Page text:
[German version] (Βῶρμος; Bôrmos). A handsome young Mariandynian (south coast of the Black Sea) who disappeared suddenly while he was out fetching water for reapers. According to Hsch (s.v. Β. 356) he was taken by nymphs. Another tradition reports that as the son of Titias, brother of Priolas and Mariandynus, he lost his life on a hunt (Nymphis of Heraclea FGrH 432 F5; Domitius Callistratus FGrH 433 F3; Poll. 4,54f.). The Mariandynians called out after him in laments during high summer. The oldest allusions to this are in Aesch. Pers. 937. Bloch, René (Berne) Bibliography Nilsson, Feste 4…

Briseis

(167 words)

Author(s): Bloch, René (Berne)
[German version] (Βρισηίς; Brisēís). Prisoner of war and beloved of  Achilles who carried her off as booty in Lyrnessus (Mysia) after he had slain her husband and three brothers (Hom. Il. 2,688-693; 19,291-297). According to Il. 9,128-134; 270-276 (with schol. Il. 1,366), B. was one of seven girls whom Achilles had captured on Lesbos. In schol. Il. 1,392, B. is called Hippodamia. According to the Cypria, B. came from Pedasus in the Troad, another town that had been conquered by Achilles (schol. Il.…

Electryon

(79 words)

Author(s): Bloch, René (Berne)
[German version] (Ἠλεκτρύων; Ēlektrýōn). Tirynthian or Mycenaean hero, son of Perseus and Andromeda, husband of Anaxo, the daughter of  Alcaeus, father of  Alcmene. He lost almost all his sons fighting the Teleboans (Taphians). When the cattle stolen from E. were handed over, he was killed by his son-in-law  Amphitryon. This was the occasion for the latter and Alcmene to emigrate to Thebes (Hes. Sc. 3; 11-12; Apollod. 2,52-56; Hyg. Fab. 244,1; 4; Paus. 2,25,8). Bloch, René (Berne)

Brontes

(70 words)

Author(s): Bloch, René (Berne)
[German version] (Βρόντης; Bróntēs), cf. ἡ βροντή (hē brontḗ) ‘thunder’. One of the three  Cyclopes born of Uranus and Gaia, who gave Zeus thunder and lightning (Hes. Theog. 140; Apollod. 1,1; Serv. Aen. 8,425; Pherecydes in schol. Eur. Alc. 1). B. made  Metis pregnant, who was devoured by Zeus, whereupon Pallas  Athene sprang from Zeus' head (schol. Il. 8,39). Bloch, René (Berne) Bibliography O. Touchefeu-Meynier, s.v. Kyklops, LIMC 6.1, 154-159.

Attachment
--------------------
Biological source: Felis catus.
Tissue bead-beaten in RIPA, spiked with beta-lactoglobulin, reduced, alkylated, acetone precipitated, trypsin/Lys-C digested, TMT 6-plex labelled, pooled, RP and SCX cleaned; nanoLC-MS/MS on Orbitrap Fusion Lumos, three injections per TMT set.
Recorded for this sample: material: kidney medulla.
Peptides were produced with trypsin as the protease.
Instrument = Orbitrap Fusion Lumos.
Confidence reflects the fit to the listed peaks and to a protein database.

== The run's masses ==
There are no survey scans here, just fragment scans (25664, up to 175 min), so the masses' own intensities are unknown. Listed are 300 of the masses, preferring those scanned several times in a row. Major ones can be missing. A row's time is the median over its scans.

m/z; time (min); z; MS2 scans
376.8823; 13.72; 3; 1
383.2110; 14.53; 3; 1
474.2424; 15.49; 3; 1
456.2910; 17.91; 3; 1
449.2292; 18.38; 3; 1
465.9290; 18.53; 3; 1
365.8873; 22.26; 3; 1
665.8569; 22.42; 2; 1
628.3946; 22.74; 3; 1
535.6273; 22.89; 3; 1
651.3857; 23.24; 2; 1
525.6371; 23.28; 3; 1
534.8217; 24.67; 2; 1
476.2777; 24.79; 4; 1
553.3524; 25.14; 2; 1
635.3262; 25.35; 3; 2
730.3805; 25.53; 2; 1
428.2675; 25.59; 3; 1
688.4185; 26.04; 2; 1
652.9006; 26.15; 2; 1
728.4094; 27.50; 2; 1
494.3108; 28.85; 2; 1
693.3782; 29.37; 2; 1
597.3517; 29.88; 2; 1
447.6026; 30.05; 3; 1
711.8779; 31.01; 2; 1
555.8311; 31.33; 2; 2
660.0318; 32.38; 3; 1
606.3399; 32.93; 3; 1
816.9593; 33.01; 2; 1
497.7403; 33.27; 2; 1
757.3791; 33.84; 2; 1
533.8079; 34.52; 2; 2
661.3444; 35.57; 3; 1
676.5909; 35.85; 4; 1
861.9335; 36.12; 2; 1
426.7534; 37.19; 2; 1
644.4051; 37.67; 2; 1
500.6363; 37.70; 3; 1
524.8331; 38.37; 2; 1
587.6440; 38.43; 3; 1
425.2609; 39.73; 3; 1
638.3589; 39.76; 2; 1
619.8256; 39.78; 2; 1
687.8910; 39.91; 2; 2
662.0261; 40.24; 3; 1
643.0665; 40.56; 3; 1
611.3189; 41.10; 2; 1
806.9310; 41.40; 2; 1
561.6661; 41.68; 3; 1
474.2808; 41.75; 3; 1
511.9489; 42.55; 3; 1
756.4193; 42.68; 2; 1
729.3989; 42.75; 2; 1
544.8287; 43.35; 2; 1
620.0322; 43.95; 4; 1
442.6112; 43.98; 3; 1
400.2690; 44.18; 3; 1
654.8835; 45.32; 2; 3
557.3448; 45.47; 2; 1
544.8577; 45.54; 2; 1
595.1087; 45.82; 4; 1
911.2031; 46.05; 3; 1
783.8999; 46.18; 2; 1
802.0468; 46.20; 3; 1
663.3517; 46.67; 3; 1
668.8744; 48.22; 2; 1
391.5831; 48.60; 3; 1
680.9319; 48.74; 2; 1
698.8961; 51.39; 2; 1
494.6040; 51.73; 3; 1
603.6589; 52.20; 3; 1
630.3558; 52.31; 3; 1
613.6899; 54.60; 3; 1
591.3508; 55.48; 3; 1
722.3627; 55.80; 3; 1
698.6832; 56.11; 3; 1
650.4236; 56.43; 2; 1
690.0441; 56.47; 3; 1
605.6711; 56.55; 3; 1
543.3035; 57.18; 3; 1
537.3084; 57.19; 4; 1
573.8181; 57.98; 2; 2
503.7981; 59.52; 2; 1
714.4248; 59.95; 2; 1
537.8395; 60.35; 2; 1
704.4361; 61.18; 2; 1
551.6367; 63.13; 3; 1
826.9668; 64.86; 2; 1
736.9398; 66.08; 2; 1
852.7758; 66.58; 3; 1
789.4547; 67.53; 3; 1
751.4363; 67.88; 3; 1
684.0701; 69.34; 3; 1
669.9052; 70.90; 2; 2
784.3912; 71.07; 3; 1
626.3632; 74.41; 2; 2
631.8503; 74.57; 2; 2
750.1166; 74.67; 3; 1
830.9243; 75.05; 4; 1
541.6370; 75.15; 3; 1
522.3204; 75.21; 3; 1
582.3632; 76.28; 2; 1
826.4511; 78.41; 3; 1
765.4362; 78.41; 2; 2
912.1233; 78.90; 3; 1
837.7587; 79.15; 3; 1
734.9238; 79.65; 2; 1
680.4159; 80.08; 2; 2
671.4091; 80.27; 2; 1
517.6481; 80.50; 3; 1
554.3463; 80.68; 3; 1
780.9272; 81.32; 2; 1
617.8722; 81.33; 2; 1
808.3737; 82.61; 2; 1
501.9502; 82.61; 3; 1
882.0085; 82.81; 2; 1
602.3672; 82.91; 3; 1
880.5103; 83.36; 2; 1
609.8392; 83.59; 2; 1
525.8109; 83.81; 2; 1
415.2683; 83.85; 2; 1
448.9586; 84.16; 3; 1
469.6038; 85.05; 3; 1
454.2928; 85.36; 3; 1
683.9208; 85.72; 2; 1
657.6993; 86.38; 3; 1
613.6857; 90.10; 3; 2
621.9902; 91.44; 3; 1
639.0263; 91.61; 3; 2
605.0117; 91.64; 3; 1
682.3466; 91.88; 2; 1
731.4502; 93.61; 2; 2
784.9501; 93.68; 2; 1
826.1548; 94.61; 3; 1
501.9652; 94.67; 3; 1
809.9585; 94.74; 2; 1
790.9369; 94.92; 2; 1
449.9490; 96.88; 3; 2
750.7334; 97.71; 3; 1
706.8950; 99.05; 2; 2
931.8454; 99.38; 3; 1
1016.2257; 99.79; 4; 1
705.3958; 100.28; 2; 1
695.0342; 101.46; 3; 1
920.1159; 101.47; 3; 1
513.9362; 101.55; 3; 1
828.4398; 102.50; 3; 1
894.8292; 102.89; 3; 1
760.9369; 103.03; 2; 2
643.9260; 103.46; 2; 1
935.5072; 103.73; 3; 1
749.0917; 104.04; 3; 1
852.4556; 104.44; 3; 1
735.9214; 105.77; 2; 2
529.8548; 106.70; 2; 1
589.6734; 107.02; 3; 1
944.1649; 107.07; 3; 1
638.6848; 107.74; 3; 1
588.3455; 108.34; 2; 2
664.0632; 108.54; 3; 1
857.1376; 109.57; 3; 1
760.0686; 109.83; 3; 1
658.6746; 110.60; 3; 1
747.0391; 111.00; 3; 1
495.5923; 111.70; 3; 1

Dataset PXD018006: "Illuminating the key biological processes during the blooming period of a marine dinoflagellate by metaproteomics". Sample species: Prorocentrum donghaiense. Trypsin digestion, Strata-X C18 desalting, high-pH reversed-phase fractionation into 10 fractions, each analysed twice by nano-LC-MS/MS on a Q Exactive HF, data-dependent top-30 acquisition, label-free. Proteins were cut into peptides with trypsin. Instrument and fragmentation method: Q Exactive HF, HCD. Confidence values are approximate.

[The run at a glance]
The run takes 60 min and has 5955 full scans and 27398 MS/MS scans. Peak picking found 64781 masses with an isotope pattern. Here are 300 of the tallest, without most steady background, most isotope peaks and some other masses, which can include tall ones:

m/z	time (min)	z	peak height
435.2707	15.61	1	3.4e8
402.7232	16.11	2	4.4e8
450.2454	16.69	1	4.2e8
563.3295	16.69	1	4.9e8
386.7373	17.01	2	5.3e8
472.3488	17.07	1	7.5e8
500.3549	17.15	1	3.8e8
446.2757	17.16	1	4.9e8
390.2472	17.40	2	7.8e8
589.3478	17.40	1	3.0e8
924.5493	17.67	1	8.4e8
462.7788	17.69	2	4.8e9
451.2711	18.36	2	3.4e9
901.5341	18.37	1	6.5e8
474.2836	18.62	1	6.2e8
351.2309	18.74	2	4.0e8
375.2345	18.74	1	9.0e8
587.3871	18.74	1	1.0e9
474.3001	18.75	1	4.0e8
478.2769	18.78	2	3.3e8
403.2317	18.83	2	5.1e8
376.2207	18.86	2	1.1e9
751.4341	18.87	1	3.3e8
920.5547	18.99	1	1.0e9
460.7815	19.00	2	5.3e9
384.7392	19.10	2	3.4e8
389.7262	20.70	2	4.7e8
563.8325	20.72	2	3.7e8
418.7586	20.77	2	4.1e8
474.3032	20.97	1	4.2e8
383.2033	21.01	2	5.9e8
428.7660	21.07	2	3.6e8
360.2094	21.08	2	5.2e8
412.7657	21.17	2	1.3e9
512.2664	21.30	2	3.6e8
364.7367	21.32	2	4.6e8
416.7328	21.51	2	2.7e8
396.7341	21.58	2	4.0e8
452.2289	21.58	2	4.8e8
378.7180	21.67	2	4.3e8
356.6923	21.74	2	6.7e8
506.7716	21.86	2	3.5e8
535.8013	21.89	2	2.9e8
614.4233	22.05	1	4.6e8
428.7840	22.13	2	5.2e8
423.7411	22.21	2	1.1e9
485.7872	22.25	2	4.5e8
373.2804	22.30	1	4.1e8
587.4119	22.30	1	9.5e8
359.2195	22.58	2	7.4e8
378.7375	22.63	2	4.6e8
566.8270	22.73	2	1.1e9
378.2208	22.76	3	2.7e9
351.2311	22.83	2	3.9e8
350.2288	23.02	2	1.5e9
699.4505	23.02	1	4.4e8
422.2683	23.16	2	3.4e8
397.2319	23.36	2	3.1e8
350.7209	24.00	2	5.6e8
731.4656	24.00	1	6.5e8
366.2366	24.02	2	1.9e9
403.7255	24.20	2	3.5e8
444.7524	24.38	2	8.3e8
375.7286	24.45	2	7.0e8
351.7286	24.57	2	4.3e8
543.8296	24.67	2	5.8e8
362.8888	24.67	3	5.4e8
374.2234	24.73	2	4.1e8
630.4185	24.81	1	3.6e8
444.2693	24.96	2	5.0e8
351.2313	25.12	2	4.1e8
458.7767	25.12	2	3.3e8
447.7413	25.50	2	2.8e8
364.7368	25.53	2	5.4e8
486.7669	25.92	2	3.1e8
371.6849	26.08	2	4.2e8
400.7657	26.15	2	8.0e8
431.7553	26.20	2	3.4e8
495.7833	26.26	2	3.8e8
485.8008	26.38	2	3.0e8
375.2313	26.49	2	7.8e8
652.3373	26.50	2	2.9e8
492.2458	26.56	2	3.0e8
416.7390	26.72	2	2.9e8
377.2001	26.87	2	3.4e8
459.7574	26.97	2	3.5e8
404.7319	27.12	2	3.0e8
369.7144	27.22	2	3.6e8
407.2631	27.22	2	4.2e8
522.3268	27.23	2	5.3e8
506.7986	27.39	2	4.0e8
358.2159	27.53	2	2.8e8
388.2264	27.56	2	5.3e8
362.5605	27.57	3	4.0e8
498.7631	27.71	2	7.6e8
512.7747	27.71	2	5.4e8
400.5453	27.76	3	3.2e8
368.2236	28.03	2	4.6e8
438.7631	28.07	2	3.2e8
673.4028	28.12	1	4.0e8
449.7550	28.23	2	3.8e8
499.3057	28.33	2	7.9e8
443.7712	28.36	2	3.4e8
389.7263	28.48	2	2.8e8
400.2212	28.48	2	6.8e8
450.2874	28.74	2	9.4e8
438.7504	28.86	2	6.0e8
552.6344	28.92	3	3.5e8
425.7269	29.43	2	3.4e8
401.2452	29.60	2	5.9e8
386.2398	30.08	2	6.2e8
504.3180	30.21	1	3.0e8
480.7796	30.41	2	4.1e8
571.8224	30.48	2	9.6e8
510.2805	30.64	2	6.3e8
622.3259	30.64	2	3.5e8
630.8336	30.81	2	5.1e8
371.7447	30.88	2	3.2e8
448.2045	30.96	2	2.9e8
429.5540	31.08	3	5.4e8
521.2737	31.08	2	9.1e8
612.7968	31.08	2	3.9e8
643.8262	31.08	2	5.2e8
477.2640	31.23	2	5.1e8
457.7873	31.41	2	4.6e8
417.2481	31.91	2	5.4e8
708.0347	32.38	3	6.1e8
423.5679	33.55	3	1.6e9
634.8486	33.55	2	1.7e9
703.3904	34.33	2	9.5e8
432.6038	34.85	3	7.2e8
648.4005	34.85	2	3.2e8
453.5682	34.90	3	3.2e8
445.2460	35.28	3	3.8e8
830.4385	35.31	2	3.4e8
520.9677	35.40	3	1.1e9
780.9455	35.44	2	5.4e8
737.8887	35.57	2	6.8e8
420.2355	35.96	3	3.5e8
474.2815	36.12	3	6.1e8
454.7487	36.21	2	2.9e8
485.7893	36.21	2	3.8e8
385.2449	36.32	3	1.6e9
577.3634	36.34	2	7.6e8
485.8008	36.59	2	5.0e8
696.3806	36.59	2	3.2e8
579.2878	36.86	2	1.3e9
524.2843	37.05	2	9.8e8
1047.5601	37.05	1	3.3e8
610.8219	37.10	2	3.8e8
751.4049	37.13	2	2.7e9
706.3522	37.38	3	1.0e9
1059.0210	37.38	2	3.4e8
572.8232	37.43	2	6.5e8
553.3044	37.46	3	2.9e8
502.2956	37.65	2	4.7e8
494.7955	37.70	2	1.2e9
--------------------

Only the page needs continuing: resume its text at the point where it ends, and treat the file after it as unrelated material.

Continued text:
Eurymedusa

(15 words)

Author(s): Bloch, René (Berne)
[German version] (Εὐρυμέδουσα; Eurymédousa). Maidservant to  Nausicaa (Hom. Od. 7,8). Bloch, René (Berne)

Daedalion

(81 words)

Author(s): Bloch, René (Berne)
[German version] (Δαιδαλίων; Daidalíōn). Son of Heosphoros (Lucifer); brother of Ceyx; father of  Chione [2]. In his grief for the death of his only daughter, who scorned the beauty of Diana and was killed by her, he throws himself from the peak of Parnassus. Apollo, however, transforms him into a hawk (Ov. Met. 11,291-345; Hyg. Fab. 200). In Paus. 8,4,6 D. is the father of  Autolycus [1]. Bloch, René (Berne) Bibliography F. Bömer, Kommentar zu Ov. Met. B. X-XI, 1980, 313.

Elpis

(205 words)

Author(s): Bloch, René (Berne)
[German version] (Ἐλπίς; Elpís, from ἔλπομαι/ἐλπίζω; élpomai/elpízō, ‘expect, hope’). As a term and a character a vox media, which in its fundamentally neutral quality (‘expectation’) alternates between ‘hope’ (positive or false) and ─ less often ─ ‘apprehension’ (Pl. Leg. 644c; Hom. Od. 16,101; 19,84; Semonides fr. 1,6-7 IEG 2; Pind. Fr. 214). In Hes. Op. 90-105, the personified E. remains in  Pandora's box, while the other evil spirits (κακά; kaká) escape (cf. Babr. 58; [1; 2; 3]). According to Thgn. 1135-1146, E. was the only benevolent power to remain on eart…

Bonus Eventus

(116 words)

Author(s): Bloch, René (Berne)
[German version] A deity originally associated with agriculture; evenire and eventus designate the ripening of the fruits of the field. Varro (Rust. 1,1,6) considers that Bonus Eventus (BE) was one of the 12 rural gods. Later BE is generally understood as the bestower of success (Apul. Met. 4,2). Pliny (HN 34,77; 36,23) mentions two statues of BE in Rome: one by Euphranor and one by  Praxiteles. BE had a temple near the baths of Agrippa (Amm. Marc. 29,6,19). He is frequently portrayed on coins and cameos as a youth who holds in one hand a sacrificial bowl, in the other sheaves of grain. Bloch, Re…

Euneus

(158 words)

Author(s): Bloch, René (Berne)